Are Sunday worship services working?
That is the question I’d like to explore over a series of newsletter messages.
This is part 3 and I will share the same introduction as before to stay in context.
Obviously, the ordinance of the sacrament is paramount during worship services, but that is only 10-15 minutes of the meeting schedule.
What about the rest of the schedule?
To set context, let’s take a look at the purposes found in the handbook of each meeting we experience at church on Sunday
I’ll paraphrase for simplicity, and you can read the full purposes at the provided links.
Sacrament Meeting: Take the sacrament, worship, build faith and testimony, conduct ward business. (29.2.1)
Sunday School: Teach doctrine of the kingdom, support all learning and teaching. (13.1)
Relief Society: Save souls, relieve suffering, accomplish the work of salvation and exaltation, serve others, build unity, and learn and live doctrine. (9.1.1)
Elders Quorum: Accomplish the work of salvation, serve others, learn and live doctrine. (8.1.1)
Last week I talked about the dominant influence that church programs have on our Sunday worship services.
The structure and manuals related to these programs make it much easier to fill up the Sunday schedule and it feels like we are doing what we are supposed to be doing.
However, in our effort to get the doctrine and programs right, we miss a foundational item that is necessary for any church community to thrive.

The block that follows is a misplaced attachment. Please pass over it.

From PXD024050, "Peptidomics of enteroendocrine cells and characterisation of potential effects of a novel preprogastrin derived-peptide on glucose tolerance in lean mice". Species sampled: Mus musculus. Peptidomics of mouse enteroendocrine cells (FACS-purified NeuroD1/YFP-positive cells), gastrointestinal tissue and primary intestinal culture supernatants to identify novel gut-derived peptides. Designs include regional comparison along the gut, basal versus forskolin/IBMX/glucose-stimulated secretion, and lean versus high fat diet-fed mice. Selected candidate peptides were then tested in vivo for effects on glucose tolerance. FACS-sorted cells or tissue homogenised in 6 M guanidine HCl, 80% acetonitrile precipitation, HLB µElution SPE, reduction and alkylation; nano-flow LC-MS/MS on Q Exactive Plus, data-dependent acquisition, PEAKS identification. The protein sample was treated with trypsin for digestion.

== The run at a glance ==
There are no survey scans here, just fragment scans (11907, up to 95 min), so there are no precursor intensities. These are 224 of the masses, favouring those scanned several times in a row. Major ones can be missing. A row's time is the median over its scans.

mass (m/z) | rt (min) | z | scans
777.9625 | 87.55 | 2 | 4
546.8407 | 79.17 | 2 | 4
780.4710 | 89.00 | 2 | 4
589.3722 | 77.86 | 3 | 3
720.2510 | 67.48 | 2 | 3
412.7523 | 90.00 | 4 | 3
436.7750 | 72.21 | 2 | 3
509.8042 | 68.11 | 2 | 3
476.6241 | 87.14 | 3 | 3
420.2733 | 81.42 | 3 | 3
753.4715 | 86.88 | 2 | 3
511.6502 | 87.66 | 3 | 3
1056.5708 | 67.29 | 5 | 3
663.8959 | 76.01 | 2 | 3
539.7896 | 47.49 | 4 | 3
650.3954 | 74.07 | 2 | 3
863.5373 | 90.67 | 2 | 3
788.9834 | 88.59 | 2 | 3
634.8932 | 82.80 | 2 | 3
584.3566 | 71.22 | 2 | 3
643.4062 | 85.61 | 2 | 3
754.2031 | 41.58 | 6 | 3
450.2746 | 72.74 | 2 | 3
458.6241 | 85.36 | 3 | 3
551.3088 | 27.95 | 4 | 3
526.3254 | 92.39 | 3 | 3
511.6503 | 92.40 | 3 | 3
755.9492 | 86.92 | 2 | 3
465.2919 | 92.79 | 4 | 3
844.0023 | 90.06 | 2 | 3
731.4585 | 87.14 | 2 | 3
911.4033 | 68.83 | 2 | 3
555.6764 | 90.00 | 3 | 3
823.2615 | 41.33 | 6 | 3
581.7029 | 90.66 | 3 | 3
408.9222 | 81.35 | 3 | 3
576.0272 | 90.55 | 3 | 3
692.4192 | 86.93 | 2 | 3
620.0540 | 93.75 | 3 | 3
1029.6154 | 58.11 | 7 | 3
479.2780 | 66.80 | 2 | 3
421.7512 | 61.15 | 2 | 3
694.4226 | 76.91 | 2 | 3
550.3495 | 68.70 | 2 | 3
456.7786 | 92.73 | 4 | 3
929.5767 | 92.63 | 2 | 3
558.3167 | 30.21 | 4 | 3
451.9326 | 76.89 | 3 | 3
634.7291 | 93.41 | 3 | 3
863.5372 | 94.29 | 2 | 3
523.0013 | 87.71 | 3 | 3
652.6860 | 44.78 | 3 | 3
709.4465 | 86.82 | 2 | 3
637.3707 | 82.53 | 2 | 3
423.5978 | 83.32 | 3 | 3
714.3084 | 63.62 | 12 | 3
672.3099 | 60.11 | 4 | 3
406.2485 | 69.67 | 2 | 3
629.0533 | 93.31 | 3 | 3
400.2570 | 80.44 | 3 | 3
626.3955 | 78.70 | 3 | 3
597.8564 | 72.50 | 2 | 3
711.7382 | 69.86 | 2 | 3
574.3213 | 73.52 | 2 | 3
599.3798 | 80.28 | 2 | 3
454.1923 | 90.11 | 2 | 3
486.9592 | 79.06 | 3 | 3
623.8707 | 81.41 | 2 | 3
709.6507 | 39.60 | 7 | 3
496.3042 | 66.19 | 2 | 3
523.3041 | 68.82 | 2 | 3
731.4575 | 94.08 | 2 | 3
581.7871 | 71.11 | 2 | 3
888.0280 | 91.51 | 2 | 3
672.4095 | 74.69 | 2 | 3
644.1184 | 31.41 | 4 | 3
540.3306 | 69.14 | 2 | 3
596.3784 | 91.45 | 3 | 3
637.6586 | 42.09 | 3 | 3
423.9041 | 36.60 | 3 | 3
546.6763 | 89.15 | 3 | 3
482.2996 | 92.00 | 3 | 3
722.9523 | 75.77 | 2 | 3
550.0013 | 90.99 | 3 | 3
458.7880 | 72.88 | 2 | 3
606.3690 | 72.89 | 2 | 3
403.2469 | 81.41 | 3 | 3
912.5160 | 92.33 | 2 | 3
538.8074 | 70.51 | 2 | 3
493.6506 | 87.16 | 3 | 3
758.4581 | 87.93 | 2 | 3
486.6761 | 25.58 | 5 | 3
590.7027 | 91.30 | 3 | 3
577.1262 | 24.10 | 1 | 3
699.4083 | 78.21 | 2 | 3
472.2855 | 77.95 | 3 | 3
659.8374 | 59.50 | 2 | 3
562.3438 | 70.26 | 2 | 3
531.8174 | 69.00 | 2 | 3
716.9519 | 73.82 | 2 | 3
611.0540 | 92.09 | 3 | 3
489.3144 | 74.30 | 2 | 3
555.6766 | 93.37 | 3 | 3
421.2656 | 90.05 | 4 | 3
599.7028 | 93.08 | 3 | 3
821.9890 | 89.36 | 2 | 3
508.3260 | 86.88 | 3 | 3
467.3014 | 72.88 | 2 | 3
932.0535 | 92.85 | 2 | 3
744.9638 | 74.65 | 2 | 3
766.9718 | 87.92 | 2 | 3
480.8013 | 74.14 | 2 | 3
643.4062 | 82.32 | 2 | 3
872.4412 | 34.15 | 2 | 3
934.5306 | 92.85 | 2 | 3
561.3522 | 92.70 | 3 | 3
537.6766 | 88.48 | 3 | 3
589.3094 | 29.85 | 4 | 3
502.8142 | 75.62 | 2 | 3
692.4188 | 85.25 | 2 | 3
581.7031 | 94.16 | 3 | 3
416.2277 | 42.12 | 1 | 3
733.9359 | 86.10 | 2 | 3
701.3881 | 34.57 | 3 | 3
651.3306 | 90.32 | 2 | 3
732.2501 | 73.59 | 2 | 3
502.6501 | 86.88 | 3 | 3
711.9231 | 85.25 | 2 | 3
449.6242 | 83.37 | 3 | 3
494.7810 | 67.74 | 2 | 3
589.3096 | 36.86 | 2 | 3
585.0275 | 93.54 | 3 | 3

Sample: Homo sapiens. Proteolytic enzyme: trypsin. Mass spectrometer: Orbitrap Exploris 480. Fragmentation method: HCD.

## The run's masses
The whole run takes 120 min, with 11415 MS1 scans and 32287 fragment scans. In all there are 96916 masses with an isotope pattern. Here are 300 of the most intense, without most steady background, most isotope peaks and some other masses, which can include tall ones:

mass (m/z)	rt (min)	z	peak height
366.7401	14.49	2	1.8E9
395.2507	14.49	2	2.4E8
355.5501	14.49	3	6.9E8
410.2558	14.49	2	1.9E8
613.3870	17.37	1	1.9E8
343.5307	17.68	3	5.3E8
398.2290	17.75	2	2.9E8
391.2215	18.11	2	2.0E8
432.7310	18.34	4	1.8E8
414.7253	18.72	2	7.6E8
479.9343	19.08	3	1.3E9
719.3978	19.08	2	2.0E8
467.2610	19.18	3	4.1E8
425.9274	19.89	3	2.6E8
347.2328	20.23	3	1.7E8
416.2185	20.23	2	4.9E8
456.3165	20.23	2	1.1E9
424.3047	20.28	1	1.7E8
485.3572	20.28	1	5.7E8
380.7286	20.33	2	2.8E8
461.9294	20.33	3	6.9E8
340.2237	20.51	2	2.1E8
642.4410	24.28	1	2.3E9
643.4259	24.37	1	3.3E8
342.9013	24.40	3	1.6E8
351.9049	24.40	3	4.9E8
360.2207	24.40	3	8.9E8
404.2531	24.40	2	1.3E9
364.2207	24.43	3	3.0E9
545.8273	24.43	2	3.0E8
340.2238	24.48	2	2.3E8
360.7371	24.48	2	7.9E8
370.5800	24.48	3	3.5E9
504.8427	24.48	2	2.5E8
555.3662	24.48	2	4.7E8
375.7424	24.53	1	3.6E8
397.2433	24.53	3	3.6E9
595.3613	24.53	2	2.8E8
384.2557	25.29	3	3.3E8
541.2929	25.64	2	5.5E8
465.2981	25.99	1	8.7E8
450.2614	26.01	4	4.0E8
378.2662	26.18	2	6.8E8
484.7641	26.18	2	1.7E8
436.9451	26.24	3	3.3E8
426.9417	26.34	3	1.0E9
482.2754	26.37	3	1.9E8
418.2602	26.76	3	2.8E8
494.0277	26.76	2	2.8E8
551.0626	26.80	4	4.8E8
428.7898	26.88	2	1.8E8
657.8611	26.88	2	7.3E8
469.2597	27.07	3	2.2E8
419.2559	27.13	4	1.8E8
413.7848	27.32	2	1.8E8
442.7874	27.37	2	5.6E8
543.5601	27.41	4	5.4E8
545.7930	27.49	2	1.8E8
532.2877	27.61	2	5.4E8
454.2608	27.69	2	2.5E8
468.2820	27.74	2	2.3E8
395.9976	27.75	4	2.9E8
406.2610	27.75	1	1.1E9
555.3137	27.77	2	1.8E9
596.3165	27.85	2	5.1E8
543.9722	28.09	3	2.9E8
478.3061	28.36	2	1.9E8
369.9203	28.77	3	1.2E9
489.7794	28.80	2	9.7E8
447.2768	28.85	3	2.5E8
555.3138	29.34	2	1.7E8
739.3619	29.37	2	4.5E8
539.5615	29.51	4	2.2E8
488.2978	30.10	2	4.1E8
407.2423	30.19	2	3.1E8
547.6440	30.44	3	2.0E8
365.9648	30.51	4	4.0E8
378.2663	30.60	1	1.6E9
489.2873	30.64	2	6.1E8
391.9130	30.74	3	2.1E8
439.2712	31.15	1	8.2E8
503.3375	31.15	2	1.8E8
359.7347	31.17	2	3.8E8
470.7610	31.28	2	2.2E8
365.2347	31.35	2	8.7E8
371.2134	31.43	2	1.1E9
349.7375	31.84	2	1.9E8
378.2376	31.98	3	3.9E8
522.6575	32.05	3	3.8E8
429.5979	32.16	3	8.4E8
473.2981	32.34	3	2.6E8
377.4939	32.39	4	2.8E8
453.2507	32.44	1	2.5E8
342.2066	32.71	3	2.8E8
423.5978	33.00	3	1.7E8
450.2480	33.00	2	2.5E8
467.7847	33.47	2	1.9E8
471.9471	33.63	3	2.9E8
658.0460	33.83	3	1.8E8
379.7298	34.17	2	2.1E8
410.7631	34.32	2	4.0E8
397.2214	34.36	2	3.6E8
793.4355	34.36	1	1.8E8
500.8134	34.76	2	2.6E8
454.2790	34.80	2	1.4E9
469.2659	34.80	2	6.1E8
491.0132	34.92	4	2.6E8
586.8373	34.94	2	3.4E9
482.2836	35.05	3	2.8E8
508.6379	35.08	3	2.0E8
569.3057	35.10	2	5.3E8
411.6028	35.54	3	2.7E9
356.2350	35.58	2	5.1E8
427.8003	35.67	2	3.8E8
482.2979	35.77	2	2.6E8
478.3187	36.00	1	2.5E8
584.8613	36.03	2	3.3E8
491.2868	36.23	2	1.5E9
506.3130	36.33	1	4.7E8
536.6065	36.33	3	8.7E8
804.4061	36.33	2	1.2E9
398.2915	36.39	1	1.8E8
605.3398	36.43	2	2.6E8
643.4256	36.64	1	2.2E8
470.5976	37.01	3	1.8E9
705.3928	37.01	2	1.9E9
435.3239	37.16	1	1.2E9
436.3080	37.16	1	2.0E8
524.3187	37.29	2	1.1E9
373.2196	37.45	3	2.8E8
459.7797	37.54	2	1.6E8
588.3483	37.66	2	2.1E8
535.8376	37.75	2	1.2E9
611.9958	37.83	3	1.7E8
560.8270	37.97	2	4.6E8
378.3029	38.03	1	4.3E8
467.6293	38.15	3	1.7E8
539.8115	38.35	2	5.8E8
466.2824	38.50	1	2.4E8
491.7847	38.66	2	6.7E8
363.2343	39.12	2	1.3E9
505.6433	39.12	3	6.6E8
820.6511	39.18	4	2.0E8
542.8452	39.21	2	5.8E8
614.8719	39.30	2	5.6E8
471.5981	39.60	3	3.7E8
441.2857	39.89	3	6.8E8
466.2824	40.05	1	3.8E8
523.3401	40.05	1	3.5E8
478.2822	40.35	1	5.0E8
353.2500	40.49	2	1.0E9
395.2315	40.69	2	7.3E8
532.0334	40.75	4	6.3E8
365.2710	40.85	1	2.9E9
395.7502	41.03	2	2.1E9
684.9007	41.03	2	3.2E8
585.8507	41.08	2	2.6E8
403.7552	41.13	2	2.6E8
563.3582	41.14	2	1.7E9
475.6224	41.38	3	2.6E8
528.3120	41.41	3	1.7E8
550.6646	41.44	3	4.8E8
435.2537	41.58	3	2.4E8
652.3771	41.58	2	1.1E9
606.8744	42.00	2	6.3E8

And that is: friendship
I recently read an article by Mike Frost titled, The Lonely Crowd: Churches Dying Due to Friendlessness.
It’s a much more engaging message than this newsletter and should be required reading for all latter-day saint leaders, so I’ll link to it at the bottom of my message. 😊
I know pastors think long and hard about how to be better preachers and leaders, how to calibrate the church’s ministries to meet needs and serve others, how to be more missional, more adaptive, more innovative. These are all good things. But is it possible that all that leadership development, visioning, and ministry planning might be wasted if people can’t find friends and just drift away?
Before hosting any more conferences or seminars on vision-casting, living your best life, or finding your spiritual gift, how about we start equipping people in friendship-making?
You could make a similar statement related to our faith tradition.
I’ve said it before and I’ll say it again, CULTURE EATS DOCTRINE & PROGRAMS FOR BREAKFAST.
Our doctrine and our programs would make any other church jealous, but without first fostering connection and friendship these doctrines and program never have a chance to hit their potential.
But what about ministering? It’s a friendship-making machine!
I love ministering and I have a deep belief that it is inspired from God and given to us through living prophets.
However, it was created as “an important way we keep the commandments to love God and to love our neighbors.” (Handbook 21.0)
Frost says in his article:
Churches are good at running programs and promoting faith. As a result, a lot of church conversations are either about serious matters of faith (Bible studies, workshops, etc.) or focused on the practicalities of volunteering for a ministry or committee.
Ministering is one of these programs that is effective at helping us serve one another but was never meant as the primary model of making friends.
It is more likely for people to become friends and then minister to each other rather than minister to them and become friends.
Frost shares some ideas of how churches can encourage more friendships and I’ll let you read those in the link below.
I’ll also share some ideas in next week’s newsletter.
How have you seen friendship kindled in your ward?
Read Mike Frost’s article HERE.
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